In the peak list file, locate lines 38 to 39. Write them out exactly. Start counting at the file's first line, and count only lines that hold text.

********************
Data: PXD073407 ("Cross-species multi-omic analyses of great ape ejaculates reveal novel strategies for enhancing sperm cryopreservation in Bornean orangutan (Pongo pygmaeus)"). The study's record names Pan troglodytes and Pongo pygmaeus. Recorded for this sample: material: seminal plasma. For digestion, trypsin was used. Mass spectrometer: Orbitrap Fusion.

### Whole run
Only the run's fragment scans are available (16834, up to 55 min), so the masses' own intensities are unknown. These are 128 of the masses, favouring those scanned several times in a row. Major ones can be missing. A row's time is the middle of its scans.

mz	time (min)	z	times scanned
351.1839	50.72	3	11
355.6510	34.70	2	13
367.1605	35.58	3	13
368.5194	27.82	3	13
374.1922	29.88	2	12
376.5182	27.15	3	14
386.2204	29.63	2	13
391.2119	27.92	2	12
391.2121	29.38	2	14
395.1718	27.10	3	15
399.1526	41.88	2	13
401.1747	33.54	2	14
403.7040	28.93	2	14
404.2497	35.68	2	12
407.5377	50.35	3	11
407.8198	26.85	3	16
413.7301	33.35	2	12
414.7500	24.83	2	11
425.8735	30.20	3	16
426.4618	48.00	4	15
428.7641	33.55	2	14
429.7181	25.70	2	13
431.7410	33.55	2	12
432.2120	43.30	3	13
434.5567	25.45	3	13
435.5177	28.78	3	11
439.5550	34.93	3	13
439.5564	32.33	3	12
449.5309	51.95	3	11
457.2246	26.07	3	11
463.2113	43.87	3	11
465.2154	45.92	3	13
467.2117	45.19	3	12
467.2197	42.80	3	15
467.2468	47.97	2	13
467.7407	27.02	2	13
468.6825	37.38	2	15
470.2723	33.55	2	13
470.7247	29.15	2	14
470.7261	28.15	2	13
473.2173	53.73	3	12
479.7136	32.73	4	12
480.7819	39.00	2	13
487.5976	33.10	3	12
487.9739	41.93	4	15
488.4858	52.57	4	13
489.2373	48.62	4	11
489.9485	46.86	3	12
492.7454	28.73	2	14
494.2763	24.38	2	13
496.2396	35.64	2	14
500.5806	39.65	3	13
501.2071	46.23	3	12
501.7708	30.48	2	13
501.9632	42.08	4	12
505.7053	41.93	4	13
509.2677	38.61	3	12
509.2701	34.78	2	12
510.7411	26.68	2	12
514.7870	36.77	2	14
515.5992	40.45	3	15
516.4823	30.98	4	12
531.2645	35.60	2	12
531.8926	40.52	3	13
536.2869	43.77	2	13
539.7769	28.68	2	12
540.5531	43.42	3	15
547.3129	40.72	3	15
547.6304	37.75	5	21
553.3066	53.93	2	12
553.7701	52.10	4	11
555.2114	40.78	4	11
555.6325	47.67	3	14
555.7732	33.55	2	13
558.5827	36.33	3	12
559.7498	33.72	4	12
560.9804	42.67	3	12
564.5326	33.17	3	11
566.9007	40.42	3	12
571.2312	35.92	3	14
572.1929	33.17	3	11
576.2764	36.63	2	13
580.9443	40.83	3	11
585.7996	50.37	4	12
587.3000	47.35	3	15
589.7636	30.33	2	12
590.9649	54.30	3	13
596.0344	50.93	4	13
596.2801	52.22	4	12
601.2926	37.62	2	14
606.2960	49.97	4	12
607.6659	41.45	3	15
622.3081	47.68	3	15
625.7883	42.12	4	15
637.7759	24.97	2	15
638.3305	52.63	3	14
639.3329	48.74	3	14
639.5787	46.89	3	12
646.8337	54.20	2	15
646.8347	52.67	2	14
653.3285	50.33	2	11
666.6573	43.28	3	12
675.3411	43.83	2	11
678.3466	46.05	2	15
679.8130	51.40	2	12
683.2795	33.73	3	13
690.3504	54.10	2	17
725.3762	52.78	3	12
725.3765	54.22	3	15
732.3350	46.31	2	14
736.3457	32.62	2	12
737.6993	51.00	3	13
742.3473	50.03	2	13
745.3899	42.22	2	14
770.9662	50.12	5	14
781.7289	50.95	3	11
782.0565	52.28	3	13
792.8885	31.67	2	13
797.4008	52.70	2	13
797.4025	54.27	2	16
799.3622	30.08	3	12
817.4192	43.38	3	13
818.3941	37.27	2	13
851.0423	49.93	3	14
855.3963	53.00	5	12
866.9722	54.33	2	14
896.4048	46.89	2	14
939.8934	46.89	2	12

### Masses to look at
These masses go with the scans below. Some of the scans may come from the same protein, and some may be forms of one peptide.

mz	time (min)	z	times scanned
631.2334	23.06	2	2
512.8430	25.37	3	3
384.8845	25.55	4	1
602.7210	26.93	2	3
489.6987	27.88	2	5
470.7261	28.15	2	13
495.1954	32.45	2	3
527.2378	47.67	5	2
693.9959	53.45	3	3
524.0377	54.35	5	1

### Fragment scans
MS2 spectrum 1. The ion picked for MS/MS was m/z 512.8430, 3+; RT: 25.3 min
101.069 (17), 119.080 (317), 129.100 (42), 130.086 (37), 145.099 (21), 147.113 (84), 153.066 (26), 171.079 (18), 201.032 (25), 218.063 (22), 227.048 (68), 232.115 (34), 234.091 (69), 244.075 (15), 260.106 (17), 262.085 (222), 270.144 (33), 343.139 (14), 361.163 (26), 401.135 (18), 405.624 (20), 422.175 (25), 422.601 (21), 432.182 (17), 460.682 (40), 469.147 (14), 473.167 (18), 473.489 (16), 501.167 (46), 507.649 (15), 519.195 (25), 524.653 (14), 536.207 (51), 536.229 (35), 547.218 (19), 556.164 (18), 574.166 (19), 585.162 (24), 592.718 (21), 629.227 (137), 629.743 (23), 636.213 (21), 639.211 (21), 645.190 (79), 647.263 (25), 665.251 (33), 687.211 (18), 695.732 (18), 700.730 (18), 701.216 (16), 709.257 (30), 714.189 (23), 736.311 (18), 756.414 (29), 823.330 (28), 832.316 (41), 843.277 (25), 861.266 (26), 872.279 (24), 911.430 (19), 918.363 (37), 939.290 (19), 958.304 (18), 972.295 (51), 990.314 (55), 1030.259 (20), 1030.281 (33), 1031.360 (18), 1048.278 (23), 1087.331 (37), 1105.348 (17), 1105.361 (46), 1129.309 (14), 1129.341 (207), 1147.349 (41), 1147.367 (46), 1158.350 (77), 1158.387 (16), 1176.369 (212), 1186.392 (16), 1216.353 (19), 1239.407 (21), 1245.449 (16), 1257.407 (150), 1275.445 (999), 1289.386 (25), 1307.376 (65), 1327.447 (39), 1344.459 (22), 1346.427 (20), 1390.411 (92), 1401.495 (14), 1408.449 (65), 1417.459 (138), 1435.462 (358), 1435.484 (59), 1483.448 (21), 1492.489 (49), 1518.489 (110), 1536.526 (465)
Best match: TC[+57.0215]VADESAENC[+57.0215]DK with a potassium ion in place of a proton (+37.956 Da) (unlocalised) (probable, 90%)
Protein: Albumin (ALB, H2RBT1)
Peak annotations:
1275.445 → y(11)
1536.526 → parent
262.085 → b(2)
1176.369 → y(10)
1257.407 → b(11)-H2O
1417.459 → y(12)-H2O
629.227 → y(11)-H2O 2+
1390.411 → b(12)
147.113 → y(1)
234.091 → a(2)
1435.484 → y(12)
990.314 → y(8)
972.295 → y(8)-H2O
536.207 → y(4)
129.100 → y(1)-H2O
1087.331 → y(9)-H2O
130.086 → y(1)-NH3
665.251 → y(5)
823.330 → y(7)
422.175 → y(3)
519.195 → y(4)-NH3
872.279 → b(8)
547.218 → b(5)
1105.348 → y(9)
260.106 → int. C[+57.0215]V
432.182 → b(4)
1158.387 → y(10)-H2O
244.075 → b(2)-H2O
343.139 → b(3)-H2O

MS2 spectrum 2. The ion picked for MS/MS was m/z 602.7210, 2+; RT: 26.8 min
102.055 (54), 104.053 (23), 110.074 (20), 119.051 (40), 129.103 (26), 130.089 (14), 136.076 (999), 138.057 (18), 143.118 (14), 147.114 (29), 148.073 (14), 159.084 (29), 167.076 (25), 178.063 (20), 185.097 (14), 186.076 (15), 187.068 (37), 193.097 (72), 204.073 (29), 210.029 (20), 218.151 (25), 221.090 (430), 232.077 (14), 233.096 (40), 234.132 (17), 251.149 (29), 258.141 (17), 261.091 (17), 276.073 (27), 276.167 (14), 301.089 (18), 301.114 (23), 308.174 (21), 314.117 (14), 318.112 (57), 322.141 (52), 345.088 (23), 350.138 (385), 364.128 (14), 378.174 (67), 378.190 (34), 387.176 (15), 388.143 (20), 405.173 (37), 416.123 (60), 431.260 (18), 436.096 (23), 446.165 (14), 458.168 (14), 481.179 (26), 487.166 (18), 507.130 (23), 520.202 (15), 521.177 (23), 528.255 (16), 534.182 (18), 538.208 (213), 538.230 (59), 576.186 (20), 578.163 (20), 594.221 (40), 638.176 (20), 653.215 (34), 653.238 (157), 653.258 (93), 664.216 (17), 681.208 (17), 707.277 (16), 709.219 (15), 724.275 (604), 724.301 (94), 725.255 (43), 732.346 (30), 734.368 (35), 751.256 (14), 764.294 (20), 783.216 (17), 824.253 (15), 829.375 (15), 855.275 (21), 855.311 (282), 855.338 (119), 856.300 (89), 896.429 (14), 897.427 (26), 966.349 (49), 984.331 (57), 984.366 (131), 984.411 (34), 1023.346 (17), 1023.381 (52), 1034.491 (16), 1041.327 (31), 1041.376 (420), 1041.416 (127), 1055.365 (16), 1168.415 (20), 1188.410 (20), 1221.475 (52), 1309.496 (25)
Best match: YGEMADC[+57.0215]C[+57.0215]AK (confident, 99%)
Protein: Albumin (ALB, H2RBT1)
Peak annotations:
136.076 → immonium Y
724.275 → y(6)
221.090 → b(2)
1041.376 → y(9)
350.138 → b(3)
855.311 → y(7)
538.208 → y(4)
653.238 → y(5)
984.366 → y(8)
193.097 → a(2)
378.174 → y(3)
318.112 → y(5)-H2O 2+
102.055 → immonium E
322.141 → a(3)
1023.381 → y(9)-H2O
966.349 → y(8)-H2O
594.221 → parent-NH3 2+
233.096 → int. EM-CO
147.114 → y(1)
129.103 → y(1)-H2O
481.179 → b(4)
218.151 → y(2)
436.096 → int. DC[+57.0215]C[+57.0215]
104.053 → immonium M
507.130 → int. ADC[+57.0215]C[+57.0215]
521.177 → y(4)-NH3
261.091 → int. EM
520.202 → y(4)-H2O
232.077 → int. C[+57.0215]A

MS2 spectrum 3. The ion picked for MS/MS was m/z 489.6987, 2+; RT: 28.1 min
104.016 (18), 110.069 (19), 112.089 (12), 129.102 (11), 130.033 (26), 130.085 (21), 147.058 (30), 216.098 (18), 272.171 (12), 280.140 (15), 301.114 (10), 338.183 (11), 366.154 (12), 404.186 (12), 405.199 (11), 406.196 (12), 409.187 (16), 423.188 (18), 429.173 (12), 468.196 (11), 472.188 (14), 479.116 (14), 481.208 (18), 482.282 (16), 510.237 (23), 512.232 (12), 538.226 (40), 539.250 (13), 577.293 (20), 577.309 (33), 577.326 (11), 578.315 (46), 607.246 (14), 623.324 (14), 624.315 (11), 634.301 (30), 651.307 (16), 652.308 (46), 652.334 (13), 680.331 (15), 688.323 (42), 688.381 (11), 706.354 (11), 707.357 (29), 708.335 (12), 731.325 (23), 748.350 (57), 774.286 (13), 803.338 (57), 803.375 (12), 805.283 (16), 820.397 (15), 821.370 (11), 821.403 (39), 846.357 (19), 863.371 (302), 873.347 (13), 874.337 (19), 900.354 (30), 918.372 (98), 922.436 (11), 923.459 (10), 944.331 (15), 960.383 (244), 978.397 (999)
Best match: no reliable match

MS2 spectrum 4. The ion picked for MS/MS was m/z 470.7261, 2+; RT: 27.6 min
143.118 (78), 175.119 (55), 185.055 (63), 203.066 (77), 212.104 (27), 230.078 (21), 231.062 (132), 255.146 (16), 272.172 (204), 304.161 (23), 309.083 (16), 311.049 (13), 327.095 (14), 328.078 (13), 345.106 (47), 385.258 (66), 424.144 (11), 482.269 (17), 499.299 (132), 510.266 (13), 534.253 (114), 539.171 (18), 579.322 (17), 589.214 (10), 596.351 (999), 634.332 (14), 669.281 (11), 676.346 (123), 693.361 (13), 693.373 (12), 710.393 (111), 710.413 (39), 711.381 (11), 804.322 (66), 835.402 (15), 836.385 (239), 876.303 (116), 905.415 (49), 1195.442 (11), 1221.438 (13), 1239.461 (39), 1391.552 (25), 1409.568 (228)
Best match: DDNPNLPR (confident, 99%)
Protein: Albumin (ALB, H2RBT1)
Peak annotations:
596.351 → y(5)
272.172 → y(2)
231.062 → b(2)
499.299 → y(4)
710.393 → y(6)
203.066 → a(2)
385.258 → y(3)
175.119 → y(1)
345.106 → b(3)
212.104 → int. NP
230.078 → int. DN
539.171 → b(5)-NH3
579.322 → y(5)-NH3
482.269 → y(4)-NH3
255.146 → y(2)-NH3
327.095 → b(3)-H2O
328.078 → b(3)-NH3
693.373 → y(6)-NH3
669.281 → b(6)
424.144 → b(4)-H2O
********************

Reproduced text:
467.2197	42.80	3	15
467.2468	47.97	2	13